Commerce Rules that Aluminum Scaffolding Planks are
Outside the Scope of the Aluminum Extrusion AD
and CVD Orders


August 21, 2014

On July 8, 2014, Commerce issued a scope decision holding that three types of scaffolding planks that incorporate extruded aluminum and other non-extruded parts are outside the scope of the antidumping (AD) and countervailing duty (CVD) Orders on Aluminum Extrusions from China. There were three types of scaffolding planks involved, each of which included extruded aluminum and non‑extruded aluminum components. These included

  • Aluminum stages (also known as aluminum planks, aluminum staging, or aluminum picks);
  • Aluminum planks with plywood top (also known as plywood scaffolding planks or plywood walk boards); and
  • Aluminum scaffold boards (also known as aluminum walk boards).

 

The planks were claimed as finished articles as imported and needed no post-importation manufacturing or processing, based on the following:

  • Each plank included a deck, aluminum extrusion side rails, center rungs, arms or handles to attach the plank to the scaffold structure, and various fasteners or supports.
  • Each type of plank differed from the other only in the material composition of each component and included non‑extrusion components.
  • Each plank was finished at the time of importation and underwent no post-importation processing. 
  • Each plank was a finished subassembly designed to work with a larger structure or system.

 

In ruling that they are outside the scope, Commerce cited the Valeo Remand Determination and the Housing Stators Determination, noting that these refined the analysis of finished goods and finished good kits exclusions in the Side Mount Valve Controls Determination. Commerce noted that each scaffolding plank is comprised of aluminum extrusions and non‑extruded and/or non‑aluminum components critical for a potential exclusion. Additionally, the products entered as fully finished goods that are permanently assembled, completed and are ready to use in a scaffolding system with no further modification subsequent to importation. Thus, at the time of importation they are ready for immediate installation and use in larger scaffolding systems.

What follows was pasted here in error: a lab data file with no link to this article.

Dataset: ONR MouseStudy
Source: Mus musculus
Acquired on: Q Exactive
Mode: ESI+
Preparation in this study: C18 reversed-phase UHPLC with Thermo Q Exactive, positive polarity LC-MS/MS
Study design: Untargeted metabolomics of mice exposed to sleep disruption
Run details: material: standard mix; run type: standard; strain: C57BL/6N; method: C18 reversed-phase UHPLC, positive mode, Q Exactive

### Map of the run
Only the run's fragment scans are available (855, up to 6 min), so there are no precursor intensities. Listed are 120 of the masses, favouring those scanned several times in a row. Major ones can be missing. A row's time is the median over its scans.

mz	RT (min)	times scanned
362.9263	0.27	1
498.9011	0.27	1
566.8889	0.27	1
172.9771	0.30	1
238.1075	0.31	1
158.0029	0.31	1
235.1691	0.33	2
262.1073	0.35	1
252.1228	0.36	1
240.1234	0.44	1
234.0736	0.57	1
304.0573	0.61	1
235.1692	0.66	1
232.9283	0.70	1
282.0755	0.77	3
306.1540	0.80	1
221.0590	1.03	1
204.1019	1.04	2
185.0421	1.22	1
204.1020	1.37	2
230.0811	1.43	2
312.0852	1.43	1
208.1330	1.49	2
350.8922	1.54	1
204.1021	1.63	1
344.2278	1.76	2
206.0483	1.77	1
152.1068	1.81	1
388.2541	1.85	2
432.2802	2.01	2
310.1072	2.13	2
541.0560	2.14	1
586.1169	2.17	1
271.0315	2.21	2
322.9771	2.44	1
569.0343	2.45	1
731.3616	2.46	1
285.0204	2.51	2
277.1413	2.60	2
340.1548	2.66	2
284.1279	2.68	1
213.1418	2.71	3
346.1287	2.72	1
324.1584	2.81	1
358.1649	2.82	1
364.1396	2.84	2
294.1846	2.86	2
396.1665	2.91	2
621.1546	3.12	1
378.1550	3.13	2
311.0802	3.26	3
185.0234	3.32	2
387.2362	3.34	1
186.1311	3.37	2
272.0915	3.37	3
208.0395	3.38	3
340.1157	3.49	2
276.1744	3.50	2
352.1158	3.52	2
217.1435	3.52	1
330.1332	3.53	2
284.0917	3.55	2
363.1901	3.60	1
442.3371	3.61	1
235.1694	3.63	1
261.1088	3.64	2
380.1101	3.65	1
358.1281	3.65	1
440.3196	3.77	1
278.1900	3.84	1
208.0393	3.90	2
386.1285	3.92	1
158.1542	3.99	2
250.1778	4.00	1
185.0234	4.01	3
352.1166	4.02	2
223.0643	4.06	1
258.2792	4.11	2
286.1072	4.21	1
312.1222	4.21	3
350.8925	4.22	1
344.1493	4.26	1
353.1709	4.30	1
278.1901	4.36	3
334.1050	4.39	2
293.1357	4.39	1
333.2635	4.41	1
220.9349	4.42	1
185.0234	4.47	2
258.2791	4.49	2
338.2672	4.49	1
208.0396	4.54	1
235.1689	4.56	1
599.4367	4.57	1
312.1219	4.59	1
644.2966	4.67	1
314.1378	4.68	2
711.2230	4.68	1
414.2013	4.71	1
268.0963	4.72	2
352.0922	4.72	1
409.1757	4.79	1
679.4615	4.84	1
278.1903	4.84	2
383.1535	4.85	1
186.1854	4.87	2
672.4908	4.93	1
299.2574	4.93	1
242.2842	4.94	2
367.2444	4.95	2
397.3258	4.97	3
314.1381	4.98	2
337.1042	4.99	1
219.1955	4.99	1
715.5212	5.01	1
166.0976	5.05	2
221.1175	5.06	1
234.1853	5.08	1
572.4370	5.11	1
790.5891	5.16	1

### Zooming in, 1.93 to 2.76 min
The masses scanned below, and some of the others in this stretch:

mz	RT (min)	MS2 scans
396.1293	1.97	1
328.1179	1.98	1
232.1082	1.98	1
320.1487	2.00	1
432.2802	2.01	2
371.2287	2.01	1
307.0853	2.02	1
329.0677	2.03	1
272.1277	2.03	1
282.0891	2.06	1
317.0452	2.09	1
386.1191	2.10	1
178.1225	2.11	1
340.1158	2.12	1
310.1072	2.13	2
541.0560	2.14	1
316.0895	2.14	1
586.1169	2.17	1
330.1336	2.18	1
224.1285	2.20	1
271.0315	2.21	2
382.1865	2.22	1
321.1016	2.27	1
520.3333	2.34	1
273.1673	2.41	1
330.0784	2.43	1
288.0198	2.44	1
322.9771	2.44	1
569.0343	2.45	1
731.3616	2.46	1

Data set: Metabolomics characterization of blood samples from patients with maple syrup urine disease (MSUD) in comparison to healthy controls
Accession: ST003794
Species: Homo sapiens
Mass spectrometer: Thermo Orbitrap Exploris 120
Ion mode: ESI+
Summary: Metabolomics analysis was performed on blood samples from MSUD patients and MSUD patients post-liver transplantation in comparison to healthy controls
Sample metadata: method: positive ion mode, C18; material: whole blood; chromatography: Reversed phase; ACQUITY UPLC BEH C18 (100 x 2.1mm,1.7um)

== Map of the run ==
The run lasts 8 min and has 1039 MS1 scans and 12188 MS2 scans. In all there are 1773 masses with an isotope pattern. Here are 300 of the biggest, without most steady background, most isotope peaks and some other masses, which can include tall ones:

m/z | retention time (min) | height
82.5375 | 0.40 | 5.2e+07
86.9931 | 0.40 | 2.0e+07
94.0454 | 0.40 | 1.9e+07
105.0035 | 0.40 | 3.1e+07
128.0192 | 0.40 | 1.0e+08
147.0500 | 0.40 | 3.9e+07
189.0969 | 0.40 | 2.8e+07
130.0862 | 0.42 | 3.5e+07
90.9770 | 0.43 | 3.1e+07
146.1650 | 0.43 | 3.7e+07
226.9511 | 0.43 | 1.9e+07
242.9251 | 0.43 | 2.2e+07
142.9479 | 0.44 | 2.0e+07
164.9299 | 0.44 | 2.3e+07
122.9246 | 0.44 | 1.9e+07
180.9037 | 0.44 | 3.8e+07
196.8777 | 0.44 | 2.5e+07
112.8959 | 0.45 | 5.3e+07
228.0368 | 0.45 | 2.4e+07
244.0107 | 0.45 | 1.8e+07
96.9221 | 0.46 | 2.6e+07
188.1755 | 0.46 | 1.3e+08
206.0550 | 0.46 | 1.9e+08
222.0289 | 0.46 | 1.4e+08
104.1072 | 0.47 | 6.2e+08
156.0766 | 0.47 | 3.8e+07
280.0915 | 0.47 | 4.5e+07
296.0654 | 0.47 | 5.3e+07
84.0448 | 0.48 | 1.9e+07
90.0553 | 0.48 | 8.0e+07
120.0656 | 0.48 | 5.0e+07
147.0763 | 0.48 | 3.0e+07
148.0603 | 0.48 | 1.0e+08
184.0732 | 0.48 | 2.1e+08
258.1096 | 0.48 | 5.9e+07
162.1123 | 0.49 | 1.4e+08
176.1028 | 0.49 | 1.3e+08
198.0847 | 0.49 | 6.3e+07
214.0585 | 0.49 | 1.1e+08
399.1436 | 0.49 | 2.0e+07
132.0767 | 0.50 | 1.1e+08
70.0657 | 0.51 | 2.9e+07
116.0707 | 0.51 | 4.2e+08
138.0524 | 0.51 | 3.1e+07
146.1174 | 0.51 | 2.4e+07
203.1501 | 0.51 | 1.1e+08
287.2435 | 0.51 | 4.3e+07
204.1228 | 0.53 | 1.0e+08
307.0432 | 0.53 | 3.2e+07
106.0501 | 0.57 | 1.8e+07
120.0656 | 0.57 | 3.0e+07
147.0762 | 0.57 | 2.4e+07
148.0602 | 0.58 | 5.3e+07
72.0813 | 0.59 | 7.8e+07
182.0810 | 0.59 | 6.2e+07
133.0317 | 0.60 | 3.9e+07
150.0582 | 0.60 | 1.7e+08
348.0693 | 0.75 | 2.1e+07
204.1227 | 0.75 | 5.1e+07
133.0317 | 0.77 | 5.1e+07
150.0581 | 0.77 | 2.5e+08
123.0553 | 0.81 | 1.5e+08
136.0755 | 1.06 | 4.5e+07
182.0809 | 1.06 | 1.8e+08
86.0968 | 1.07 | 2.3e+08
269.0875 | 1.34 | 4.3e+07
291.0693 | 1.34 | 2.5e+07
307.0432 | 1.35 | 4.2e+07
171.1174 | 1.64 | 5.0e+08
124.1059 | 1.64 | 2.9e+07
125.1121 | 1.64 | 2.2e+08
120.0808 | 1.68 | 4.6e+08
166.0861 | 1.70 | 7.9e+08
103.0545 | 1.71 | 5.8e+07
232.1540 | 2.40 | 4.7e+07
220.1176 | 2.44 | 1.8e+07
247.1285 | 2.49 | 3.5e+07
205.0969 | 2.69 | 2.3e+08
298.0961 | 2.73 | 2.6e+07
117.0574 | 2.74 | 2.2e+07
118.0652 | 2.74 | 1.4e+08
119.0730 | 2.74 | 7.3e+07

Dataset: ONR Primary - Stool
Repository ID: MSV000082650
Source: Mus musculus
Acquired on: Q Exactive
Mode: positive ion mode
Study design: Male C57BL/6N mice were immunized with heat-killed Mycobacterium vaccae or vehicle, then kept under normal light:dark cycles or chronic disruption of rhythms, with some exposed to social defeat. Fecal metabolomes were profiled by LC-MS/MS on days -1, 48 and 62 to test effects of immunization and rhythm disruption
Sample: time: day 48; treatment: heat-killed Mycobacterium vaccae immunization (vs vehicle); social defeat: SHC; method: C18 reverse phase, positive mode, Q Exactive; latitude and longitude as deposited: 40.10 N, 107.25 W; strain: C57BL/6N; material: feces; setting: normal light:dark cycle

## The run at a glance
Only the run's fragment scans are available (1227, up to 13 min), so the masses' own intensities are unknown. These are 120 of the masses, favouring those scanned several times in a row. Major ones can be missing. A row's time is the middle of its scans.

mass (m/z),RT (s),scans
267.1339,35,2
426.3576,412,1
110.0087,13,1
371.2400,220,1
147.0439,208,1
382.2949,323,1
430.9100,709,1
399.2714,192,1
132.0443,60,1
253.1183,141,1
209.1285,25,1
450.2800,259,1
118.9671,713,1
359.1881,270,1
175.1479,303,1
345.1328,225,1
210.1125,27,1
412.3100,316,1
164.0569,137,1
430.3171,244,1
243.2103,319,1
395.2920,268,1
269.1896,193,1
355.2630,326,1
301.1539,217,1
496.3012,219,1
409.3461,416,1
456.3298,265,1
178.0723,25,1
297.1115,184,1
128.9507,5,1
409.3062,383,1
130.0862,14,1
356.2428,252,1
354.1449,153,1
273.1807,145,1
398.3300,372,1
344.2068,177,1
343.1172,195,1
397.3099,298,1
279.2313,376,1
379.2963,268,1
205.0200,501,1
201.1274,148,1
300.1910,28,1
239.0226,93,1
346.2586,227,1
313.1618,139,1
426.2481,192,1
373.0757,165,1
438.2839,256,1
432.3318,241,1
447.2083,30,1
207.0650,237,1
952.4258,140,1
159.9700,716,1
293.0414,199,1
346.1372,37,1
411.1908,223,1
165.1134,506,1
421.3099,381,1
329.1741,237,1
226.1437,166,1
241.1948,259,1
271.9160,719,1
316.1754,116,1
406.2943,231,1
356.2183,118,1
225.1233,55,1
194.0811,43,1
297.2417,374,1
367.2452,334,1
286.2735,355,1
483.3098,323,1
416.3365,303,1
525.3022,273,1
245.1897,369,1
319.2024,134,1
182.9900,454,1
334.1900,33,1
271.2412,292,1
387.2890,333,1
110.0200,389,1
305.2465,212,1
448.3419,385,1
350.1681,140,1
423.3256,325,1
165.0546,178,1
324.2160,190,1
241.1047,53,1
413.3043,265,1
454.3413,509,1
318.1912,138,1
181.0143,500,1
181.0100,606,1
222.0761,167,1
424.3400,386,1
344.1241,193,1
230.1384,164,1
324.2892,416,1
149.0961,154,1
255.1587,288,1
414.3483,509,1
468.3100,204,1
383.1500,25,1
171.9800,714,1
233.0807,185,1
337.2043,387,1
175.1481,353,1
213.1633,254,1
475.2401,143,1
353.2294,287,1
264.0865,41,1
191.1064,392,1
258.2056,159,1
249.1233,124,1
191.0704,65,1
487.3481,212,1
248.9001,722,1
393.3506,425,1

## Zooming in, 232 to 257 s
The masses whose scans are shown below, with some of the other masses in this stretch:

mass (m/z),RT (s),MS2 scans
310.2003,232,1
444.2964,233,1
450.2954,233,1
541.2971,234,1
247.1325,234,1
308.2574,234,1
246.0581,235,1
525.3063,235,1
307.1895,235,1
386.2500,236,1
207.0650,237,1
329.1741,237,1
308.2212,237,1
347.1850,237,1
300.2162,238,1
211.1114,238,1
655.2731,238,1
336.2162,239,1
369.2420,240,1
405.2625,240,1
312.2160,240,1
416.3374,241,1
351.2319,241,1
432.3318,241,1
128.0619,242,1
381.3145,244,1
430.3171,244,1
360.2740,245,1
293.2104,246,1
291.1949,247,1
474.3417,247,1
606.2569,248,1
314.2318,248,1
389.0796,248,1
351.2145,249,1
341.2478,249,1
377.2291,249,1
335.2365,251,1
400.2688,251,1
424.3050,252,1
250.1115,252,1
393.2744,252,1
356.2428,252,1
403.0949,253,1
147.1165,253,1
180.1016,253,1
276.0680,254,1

The petitioner, the group of U.S. manufacturers who filed the petition that led to the Aluminum Extrusion Order, did not submit any comments to oppose this scope request.

The principal of this decision may be applied to finished components used in larger systems.

If you have any questions about this decision or to similar products which have been or may be subject to the assessments of AD/CVD duties under the aluminum extrusions AD/DVD order or other orders, please call Steve Spraitzar at (415) 254-5988 or email him at steve.spraitzar@tuttlelaw.com.

Steve Spraitzar is an attorney with the Law Offices of George R. Tuttle in San Francisco.

The information in this article is general in nature, and is not intended to constitute legal advice or to create an attorney-client relationship with respect to any event or occurrence, and may not be considered as such.

Copyright © 2014 by Tuttle Law Offices.

All rights reserved.  Information has been obtained from sources believed to be reliable.  However, because of the possibility of human or mechanical error by our offices or by others, we do not guarantee the accuracy, adequacy, or completeness of any information and are not responsible for any errors, omissions, or for the results obtained from the use of such information.

 

 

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